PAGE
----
New York

More than 3,500 "turnaround" school staffers getting pink slips

Thousands of teachers, administrators, and school aides in the city's 24 "turnaround" schools are getting official notification today that they aren't assured a position next year. The total number of workers at the schools who are being "excessed" — or having their positions eliminated — is 3,671, making this year's citywide tally of displaced teachers larger than in any recent year. The Department of Education released the figures this afternoon but did not share data about excessing taking place at the city's 1,600 other schools. Schools learned that the excessing letters would be distributed today on Friday, and at some schools teachers received the notices while interviewing to retain their jobs. The workers who received the notification include 2,995 people represented by the United Federation of Teachers, mostly classroom teachers; 497 people represented by DC-37, the union that includes school aides and parent coordinators; and 179 members of the principals and administrators union. Typically, schools excess teachers because of budget cuts, enrollment drops, and changes to program offerings that render the positions impossible to fund. But this year, every single person who works at the 24 schools undergoing a federally prescribed turnaround process is being excessed — and virtually every single person is being replaced, either by himself or by another person, during restaffing processes that are already underway. The expansive game of musical chairs is intended to shake up the staffs of struggling schools and make them eligible for a pot of federal funds known as School Improvement Grants. "We think it is an exciting opportunity and moment to infuse new talent into these new schools and produce gains for students," said Marc Sternberg, the Department of Education deputy chancellor supervising the turnaround process.
New York

Saved from "turnaround," Grady faces new threats to existence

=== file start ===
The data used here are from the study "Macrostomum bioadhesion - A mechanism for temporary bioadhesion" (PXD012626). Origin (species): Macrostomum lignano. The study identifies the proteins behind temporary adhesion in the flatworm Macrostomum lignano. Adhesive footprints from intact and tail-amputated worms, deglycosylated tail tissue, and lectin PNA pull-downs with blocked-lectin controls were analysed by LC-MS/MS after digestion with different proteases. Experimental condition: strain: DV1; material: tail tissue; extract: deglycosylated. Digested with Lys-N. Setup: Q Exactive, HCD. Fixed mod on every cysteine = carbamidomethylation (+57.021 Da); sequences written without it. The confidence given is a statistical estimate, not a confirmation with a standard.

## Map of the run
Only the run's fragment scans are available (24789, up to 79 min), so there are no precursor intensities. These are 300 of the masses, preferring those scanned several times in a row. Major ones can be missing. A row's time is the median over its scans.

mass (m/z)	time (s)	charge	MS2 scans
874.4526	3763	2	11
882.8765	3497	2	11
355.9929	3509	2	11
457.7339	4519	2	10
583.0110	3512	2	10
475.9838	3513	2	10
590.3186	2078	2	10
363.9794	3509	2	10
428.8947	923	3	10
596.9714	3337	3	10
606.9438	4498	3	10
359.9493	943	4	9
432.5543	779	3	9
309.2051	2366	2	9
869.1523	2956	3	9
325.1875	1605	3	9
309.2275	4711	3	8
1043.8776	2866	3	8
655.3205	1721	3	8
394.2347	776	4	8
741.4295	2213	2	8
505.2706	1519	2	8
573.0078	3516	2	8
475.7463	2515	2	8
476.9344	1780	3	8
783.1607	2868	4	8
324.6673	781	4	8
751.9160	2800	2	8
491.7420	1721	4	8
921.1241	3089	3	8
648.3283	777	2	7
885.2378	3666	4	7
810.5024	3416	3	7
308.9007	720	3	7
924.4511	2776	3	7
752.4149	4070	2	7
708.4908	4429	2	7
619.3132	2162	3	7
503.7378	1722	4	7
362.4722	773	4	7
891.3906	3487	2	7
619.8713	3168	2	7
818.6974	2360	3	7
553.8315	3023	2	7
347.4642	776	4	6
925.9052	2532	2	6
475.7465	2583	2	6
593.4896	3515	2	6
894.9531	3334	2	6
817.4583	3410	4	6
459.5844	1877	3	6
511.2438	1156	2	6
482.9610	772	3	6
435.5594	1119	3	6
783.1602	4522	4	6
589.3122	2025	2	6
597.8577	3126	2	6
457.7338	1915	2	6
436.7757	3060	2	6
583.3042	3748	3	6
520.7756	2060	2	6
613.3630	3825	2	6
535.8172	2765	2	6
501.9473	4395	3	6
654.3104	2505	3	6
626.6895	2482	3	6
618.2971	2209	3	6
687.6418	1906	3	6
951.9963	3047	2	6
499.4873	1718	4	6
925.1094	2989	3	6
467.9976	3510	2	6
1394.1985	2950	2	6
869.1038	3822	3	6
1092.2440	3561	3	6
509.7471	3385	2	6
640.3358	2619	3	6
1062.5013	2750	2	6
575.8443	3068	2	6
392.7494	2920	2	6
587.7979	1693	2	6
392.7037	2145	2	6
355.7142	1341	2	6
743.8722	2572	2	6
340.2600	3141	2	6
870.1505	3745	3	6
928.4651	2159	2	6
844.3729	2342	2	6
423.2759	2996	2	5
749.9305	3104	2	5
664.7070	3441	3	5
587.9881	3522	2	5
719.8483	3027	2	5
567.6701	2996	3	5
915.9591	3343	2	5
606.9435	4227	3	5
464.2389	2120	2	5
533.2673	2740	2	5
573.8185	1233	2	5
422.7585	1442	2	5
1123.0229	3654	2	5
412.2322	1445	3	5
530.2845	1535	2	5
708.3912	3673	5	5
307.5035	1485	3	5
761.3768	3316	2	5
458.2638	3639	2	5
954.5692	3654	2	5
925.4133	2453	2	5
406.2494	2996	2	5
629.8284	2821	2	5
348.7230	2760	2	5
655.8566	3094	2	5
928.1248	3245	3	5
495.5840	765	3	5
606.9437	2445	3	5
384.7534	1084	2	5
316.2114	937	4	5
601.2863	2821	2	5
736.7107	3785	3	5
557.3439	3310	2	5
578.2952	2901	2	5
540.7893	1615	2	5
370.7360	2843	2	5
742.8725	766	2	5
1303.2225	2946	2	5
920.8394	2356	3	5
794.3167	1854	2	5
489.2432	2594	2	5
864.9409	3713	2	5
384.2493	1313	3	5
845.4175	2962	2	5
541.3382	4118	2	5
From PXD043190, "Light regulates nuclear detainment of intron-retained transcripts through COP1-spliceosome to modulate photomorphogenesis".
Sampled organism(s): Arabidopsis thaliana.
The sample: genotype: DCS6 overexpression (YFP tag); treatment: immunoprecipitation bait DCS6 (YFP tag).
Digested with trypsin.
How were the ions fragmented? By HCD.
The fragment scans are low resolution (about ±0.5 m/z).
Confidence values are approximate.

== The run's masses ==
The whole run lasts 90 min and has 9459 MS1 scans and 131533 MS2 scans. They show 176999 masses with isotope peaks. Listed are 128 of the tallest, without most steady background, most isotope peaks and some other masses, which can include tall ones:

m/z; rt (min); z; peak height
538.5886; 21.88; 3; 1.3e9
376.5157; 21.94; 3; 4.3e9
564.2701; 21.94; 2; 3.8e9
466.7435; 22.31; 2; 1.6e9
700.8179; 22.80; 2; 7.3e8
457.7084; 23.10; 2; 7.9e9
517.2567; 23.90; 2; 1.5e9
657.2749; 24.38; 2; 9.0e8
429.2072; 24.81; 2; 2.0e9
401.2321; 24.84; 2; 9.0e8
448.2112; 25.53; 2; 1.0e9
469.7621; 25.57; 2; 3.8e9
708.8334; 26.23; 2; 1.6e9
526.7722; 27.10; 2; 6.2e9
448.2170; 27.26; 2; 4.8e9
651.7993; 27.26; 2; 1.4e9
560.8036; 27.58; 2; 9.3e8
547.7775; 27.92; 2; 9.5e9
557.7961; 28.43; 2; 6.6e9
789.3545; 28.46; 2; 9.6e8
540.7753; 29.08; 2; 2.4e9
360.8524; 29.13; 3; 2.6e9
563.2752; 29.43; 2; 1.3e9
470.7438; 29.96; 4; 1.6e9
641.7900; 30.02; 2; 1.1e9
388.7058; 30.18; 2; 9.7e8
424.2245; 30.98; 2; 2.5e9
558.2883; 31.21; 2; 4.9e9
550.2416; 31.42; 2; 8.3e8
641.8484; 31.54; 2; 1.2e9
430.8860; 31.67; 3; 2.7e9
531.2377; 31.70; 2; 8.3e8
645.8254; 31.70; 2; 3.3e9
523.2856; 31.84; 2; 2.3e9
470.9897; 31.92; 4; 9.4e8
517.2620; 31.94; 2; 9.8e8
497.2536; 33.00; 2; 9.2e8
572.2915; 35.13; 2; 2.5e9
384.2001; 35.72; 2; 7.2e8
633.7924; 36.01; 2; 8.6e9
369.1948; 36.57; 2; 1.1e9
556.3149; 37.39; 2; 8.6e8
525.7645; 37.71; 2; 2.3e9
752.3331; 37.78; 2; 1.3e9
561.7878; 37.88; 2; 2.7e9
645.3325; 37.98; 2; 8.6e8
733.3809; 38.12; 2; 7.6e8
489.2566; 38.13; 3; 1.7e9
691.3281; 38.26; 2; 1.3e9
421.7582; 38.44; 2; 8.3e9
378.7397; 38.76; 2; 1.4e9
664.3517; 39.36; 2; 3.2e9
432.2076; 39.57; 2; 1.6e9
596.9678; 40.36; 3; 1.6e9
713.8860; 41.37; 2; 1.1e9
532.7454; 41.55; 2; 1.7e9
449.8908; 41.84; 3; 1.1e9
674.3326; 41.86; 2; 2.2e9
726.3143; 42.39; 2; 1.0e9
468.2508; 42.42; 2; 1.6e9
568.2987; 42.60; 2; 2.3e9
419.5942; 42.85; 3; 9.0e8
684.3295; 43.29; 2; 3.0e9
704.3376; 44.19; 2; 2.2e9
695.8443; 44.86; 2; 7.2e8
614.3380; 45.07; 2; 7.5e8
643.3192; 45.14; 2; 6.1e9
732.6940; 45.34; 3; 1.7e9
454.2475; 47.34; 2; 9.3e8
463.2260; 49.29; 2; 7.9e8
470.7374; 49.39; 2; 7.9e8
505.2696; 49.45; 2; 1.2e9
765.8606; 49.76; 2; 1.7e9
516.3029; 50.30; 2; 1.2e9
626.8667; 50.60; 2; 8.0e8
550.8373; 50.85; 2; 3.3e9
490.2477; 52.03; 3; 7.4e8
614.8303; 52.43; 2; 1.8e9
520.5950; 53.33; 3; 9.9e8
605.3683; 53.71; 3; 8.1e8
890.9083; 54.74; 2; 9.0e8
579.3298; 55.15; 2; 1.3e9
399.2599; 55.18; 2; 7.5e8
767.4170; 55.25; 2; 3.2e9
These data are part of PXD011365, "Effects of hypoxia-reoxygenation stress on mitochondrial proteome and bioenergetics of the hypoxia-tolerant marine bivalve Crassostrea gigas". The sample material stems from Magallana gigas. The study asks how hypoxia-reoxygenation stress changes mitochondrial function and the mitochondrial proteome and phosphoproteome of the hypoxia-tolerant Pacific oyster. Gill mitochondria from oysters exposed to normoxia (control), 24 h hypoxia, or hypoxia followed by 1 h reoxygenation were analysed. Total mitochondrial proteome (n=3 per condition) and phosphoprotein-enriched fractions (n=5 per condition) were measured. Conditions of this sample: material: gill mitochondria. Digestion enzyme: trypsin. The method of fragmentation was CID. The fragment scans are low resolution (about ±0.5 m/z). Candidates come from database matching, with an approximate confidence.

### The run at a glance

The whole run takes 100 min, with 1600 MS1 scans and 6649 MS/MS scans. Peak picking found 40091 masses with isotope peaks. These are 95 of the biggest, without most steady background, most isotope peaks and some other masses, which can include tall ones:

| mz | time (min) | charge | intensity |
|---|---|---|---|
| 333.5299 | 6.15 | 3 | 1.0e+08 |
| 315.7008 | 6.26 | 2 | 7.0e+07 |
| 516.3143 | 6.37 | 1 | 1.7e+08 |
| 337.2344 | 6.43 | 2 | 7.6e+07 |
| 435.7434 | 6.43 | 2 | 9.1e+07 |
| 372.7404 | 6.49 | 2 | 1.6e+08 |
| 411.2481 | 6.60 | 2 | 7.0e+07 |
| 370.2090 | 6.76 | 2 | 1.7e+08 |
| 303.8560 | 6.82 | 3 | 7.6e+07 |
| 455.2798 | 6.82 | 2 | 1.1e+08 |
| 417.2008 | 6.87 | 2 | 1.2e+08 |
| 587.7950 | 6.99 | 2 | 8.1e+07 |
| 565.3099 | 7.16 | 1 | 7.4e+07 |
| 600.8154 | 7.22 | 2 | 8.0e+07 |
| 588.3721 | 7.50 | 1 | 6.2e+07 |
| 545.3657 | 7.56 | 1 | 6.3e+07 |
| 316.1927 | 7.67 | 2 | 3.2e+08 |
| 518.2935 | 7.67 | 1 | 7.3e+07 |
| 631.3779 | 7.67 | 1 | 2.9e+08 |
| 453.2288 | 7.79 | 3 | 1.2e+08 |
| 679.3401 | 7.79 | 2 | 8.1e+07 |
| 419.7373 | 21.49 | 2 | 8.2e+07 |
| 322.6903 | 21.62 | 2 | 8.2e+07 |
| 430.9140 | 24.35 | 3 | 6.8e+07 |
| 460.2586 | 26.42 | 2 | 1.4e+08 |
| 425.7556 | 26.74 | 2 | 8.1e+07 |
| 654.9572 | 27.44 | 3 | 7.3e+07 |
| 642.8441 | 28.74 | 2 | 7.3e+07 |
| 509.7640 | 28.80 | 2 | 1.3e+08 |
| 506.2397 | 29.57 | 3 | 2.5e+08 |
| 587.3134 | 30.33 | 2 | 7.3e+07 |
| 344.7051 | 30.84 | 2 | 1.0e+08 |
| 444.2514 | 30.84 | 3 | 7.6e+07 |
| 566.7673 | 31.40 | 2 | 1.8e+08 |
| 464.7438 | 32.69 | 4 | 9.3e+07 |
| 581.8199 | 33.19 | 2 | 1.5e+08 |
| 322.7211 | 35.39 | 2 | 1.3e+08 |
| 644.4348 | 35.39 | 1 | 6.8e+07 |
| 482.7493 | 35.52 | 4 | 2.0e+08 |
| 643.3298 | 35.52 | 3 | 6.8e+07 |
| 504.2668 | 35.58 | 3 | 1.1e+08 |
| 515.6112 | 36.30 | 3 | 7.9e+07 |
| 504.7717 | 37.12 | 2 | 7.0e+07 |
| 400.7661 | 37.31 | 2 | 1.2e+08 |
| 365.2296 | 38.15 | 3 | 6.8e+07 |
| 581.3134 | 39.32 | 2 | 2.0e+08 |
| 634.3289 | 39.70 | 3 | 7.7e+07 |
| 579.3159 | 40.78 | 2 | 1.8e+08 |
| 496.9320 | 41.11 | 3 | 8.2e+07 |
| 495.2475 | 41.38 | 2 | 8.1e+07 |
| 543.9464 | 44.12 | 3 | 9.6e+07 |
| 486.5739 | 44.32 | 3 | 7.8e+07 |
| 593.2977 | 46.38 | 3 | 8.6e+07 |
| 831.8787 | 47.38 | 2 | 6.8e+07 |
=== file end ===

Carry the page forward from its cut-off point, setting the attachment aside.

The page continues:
Grady Principal Geraldine Maione stands in front of a mural painted by students in a "transformation"-funded arts program. In a normal year, William E. Grady Career and Technical Education High School would be preparing to enroll a ninth-grade class of about 350 students. But this hasn't been a normal year. The high school directory distributed to eighth-graders in September listed the school as having a "D" on its city progress report, even though Grady's 2010 grade would be updated to a B in October. In December, the school's federal funding was cut off after the city and teachers union failed to agree on new teacher evaluations. The next month, Mayor Bloomberg surprised school staff by announcing that Grady would be one of 33 schools to close and reopen under an overhaul program known as "turnaround." Then, in April, after months of raucous protests and appeals to the state's top education leaders, Grady was yanked from the turnaround list, along with six other schools that had top grades on their city progress reports. The school would open this fall as usual. Except that it won't. Grady has just 150 students on its ninth-grade roster for the fall, and fewer students means fewer dollars to spend — in Grady's case, about $3.5 million. Officials at Grady are planning to cut teachers loose, cancel after-school programs, and dismantle some of the supports that Principal Geraldine Maione said helped the school improve enough to stay open. No longer will there be after-school clubs in robotics and chess, and teachers won't be able to be paid to work an extended-day program for students who want to take additional courses in music and dance. With a career and technical education focus, Grady has never been able to offer a full complement of arts courses, so the clubs offered students a rare chance for a rounded education, Maione said.